FIGURE 3. PCB pattern of the LM386 stereo amplifier;  solder side view.

FIGURE 4. Parts placement diagram of the LM386 stereo smplifier.

A Battery-Operated Mono Amplifier for a Crystal Set

This amplifier has an input impedance of 45K ohms and is powered by two nine volt batteries in order to isolate the crystal set from the power line. The amplifier has a voltage gain of 2.7 (8.6 db), so it will provide higher volume than the old 4,000 ohm phones.

The schematic is in Figure 5. This amplifier uses current mirror biasing which is a relatively new technique. The 100 ohm resistors R6 and R7 are for measuring the current in the output transistors.

R1 100K potentiometer
R2 82K resistor 1/4 watt
R3 220K resistor 1/4 watt
R4, R5 10K resistor 1/4 watt
R6, R7 v100 ohm resistor 1/4 watt
R8 47 ohm resistor 1/4 watt
C1 0.01 μF 50 volt ceramic capacitor
C2, C3 10 μF 16 volt electrolytic capacitor
C4 0.047 μF 50 volt ceramic capacitor
IC1 LF351 op-amp
TR1, TR3 2N3904 transistor
TR2, TR4 2N3906 transistor
B1, B2 Nine volt battery
J1 1/4 inch stereo jack, DPDT switch, battery holder

FIGURE 5. Schematic and parts list of the battery-operated mono amplifier.

This amplifier can be used for any application that once required 4,000 ohm phones. The completed amplifier along with a crystal set is shown in Figure 6.

FIGURE 6. Battery-operated mono amplifier with a crystal set.

The PCB pattern is in Figure 7 and the parts placement diagram is in Figure 8.

FIGURE 7. PCB of the battery-operated mono amplifier.

FIGURE 8. Parts placement diagram of the battery-operated mono amplifier.

A Battery-Operated Amplifier for a Ceramic Cartridge

I designed this amplifier in 1959 using germanium transistors, which were the only kind available at that time. The stereo vinyl record became available in 1958. In 1959, not many people had a quality stereo speaker system.

With this simple four-transistor amplifier, a turntable with a ceramic stereo cartridge, and army surplus headphones, you could listen to the “new” stereo records. I still listen to vinyl records with this system to this day.

The schematic of this stereo amplifier is in Figure 9.

R1, R4 1 megohm audio potentiometer
R2, R5 2.2 megohm 1/4 watt resistor
R3, R6 100 ohm 1/4 watt resistor
C1, C2 1.5 μF 16 volt capacitor
TR1, TR3 CK722 germanium transistor (may substitute 2N3906)
TR2, TR4 2N35 germanium transistor (may substitute 2N3904)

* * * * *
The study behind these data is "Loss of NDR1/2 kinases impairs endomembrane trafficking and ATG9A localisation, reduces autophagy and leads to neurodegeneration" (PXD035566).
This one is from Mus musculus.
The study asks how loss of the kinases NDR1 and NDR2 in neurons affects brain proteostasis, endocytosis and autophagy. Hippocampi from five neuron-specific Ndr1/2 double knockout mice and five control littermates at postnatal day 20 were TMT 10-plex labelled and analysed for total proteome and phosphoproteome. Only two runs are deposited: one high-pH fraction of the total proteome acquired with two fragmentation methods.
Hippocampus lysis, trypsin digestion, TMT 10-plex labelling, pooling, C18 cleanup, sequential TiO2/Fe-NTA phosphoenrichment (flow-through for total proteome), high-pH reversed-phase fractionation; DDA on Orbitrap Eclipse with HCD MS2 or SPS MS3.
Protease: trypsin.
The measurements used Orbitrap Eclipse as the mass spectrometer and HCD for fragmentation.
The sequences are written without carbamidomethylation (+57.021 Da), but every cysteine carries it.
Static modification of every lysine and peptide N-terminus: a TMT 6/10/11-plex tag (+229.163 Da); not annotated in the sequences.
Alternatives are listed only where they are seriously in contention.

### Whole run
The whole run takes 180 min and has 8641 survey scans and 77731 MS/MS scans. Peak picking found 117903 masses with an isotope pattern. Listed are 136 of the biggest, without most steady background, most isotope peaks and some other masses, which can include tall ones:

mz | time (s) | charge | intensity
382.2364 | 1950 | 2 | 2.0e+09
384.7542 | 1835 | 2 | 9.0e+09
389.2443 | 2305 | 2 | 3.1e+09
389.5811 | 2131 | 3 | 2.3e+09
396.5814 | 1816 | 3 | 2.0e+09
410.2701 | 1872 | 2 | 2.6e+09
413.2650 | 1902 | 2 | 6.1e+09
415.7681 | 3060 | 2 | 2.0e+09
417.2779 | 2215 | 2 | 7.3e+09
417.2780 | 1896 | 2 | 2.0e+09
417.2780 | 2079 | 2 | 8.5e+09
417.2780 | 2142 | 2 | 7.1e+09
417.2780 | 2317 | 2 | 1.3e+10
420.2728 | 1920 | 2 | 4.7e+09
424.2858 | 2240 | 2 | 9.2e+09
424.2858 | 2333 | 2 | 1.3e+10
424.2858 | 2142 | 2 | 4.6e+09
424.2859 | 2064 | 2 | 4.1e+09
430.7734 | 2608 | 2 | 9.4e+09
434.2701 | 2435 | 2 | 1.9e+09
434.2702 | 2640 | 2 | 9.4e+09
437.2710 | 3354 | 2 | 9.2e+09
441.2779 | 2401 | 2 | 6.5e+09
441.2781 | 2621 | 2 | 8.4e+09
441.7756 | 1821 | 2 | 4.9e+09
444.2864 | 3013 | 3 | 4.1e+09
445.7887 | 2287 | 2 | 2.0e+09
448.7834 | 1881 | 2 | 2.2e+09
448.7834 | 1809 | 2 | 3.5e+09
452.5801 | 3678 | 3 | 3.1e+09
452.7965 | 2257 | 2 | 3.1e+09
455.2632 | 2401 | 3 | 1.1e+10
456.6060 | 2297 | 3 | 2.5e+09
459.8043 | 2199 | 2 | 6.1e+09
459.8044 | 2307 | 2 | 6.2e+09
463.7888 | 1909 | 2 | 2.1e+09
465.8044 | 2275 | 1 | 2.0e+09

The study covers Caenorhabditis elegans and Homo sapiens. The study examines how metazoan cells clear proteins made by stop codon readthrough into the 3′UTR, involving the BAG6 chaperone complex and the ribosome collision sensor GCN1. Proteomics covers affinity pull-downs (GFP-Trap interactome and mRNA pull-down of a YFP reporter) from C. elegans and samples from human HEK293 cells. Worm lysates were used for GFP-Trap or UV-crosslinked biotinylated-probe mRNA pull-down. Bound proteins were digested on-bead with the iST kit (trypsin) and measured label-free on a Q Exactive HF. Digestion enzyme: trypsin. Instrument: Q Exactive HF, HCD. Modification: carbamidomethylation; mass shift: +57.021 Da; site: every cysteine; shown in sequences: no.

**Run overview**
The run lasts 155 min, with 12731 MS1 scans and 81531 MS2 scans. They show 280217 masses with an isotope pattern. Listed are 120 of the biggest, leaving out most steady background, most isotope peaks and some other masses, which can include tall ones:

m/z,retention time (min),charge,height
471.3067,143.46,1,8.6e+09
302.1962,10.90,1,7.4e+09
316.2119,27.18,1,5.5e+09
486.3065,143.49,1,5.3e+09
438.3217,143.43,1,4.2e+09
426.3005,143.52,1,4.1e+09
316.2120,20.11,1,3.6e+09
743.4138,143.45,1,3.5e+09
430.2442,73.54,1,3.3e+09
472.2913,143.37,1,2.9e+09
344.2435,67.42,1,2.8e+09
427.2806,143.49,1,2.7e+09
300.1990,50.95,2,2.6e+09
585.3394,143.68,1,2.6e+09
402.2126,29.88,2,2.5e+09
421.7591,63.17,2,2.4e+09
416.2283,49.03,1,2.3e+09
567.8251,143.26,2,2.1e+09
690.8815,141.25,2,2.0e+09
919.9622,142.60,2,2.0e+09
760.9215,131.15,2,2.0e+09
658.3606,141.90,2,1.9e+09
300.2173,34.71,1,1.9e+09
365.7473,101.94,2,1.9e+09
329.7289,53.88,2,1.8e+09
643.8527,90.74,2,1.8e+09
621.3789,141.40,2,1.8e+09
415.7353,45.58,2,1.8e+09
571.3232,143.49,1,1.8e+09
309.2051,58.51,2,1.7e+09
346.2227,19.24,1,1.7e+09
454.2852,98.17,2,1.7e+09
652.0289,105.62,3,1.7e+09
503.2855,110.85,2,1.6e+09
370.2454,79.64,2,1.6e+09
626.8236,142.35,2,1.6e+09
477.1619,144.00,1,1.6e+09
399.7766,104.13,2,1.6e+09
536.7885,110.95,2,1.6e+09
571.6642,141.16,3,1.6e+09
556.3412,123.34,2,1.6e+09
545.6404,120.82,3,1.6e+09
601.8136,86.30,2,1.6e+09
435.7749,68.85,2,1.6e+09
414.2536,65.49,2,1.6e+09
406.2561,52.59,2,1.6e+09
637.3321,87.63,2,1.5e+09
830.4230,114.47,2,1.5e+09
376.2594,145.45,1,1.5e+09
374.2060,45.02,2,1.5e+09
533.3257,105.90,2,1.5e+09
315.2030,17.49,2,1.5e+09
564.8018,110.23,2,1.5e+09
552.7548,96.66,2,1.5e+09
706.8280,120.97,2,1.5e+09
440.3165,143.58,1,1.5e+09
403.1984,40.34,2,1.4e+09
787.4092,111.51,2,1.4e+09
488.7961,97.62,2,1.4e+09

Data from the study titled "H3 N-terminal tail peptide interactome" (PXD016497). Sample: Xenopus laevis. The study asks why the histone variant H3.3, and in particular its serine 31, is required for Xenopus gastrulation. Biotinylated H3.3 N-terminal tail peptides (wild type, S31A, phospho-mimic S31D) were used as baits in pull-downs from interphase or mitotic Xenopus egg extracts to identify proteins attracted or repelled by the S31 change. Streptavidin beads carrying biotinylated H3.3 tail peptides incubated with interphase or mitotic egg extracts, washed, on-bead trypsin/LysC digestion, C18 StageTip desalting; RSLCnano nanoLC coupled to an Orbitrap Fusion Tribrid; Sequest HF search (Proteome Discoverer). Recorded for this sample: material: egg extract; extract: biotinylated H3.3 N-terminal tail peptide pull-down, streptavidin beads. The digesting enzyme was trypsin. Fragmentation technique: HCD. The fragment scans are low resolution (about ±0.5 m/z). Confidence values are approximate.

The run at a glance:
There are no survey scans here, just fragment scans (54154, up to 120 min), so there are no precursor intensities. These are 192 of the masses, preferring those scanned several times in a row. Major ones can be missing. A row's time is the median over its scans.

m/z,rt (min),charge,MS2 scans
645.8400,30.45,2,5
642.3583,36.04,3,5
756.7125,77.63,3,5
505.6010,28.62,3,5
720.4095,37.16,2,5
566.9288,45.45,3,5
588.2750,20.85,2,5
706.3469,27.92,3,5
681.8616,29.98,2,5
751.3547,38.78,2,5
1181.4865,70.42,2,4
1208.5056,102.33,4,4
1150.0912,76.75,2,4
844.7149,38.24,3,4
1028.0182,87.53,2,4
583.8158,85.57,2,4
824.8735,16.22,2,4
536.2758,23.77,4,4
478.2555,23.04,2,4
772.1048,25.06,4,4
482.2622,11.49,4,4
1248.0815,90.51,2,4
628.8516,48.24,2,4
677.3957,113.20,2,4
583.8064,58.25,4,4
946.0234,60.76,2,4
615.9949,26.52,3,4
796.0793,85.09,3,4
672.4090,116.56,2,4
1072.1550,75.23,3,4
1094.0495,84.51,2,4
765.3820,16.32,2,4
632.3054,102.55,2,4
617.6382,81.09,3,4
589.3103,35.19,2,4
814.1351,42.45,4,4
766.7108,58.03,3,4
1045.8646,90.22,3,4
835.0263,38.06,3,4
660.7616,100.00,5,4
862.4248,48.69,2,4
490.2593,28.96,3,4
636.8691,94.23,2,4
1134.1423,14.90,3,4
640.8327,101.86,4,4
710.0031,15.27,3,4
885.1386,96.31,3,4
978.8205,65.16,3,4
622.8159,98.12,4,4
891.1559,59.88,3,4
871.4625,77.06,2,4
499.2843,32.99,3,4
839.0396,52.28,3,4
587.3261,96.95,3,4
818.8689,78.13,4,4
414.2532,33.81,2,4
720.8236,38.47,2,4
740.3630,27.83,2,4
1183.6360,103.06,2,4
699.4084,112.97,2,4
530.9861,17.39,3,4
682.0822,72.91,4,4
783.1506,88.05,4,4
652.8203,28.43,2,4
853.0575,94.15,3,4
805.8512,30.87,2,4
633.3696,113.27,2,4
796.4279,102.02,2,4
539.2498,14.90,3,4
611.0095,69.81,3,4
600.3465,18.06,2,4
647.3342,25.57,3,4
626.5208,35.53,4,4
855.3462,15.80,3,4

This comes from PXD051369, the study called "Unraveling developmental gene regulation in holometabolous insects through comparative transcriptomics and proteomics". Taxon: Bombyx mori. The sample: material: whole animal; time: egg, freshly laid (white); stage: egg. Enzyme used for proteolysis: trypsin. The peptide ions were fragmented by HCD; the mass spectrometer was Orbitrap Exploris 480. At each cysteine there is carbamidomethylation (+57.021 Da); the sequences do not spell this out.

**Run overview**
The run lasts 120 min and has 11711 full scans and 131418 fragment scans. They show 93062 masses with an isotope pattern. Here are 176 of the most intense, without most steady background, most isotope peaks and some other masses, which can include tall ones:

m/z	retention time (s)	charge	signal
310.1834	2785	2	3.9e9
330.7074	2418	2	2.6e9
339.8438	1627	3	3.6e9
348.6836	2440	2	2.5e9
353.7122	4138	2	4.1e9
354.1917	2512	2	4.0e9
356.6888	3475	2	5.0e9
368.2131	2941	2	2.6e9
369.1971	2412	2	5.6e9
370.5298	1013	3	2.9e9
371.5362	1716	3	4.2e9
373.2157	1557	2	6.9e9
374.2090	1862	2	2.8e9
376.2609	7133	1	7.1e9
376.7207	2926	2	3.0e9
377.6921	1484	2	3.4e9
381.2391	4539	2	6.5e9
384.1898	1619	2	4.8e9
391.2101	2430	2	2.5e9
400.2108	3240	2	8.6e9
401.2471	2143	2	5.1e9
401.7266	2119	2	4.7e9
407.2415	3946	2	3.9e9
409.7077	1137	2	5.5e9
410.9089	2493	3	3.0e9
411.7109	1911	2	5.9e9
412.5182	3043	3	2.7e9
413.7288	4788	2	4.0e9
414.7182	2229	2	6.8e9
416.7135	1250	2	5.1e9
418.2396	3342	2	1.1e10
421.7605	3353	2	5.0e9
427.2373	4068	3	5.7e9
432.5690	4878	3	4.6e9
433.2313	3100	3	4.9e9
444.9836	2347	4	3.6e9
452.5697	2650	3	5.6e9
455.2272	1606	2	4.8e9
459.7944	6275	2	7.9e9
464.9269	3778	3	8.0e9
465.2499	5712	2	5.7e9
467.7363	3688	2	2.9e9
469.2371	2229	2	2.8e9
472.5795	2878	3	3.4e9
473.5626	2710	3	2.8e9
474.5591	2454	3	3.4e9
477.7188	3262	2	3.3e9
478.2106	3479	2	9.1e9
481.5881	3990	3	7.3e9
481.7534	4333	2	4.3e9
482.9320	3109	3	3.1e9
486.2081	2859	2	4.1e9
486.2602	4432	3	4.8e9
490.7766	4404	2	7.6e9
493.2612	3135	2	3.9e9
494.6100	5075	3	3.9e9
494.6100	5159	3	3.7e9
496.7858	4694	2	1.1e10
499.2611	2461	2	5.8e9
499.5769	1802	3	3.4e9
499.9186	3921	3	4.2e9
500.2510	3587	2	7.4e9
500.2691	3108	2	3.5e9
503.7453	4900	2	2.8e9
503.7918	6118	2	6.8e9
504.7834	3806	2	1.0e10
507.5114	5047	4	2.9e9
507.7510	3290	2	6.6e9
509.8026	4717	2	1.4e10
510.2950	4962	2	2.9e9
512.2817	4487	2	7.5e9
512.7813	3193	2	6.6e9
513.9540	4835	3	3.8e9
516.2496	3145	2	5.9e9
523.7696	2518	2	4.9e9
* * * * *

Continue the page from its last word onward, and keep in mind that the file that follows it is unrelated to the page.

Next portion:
Misc Two C batteries, battery holder, two phono jacks, 1/4 inch stereo headphone jack, power switch

FIGURE 9. Schematic parts list of the battery-operated amplifier for a ceramic cartridge.

As the two amplifiers draw a current of about 18 mA, they are powered by two C batteries. AA batteries would work but would discharge quickly.

This amplifier puts a DC current (about 9 mA) through the headphones. This was frequently done with the old 4,000 ohm headphones, but I didn’t know if it would work with modern versions. As it turns out, it does work well.

This amplifier has input impedances of 270K ohms. Though it was intended for a ceramic cartridge, it can be used for many of the same applications as the first amp discussed here.

It has a voltage gain of one (0 db), so the voltage of the output can’t be more than the voltage of the input. This is adequate for most applications. The output current, however, is many times the input current. Thus, the amplifier has a power gain.

I recommend building this amplifier using some type of prototyping system. I built it on vector board.

The vector board itself isn’t expensive, but the vector clips that are inserted in the board cost 10 cents each. Nevertheless, vector board prototypes are sturdy and permanent. The vector board prototype is shown in Figure 10.

FIGURE 10. Battery-operated amplifier for a ceramic cartridge on vector board.


Headphones can sound better than many speaker systems. When listening to stereo, the “stereo effect” is exaggerated because material that was meant to be separated by speakers is played directly into the ears. Stereo recordings that are intended to be played over headphones are called binaural recordings.

May you have many happy hours listening via headphones.  NV



PCB patterns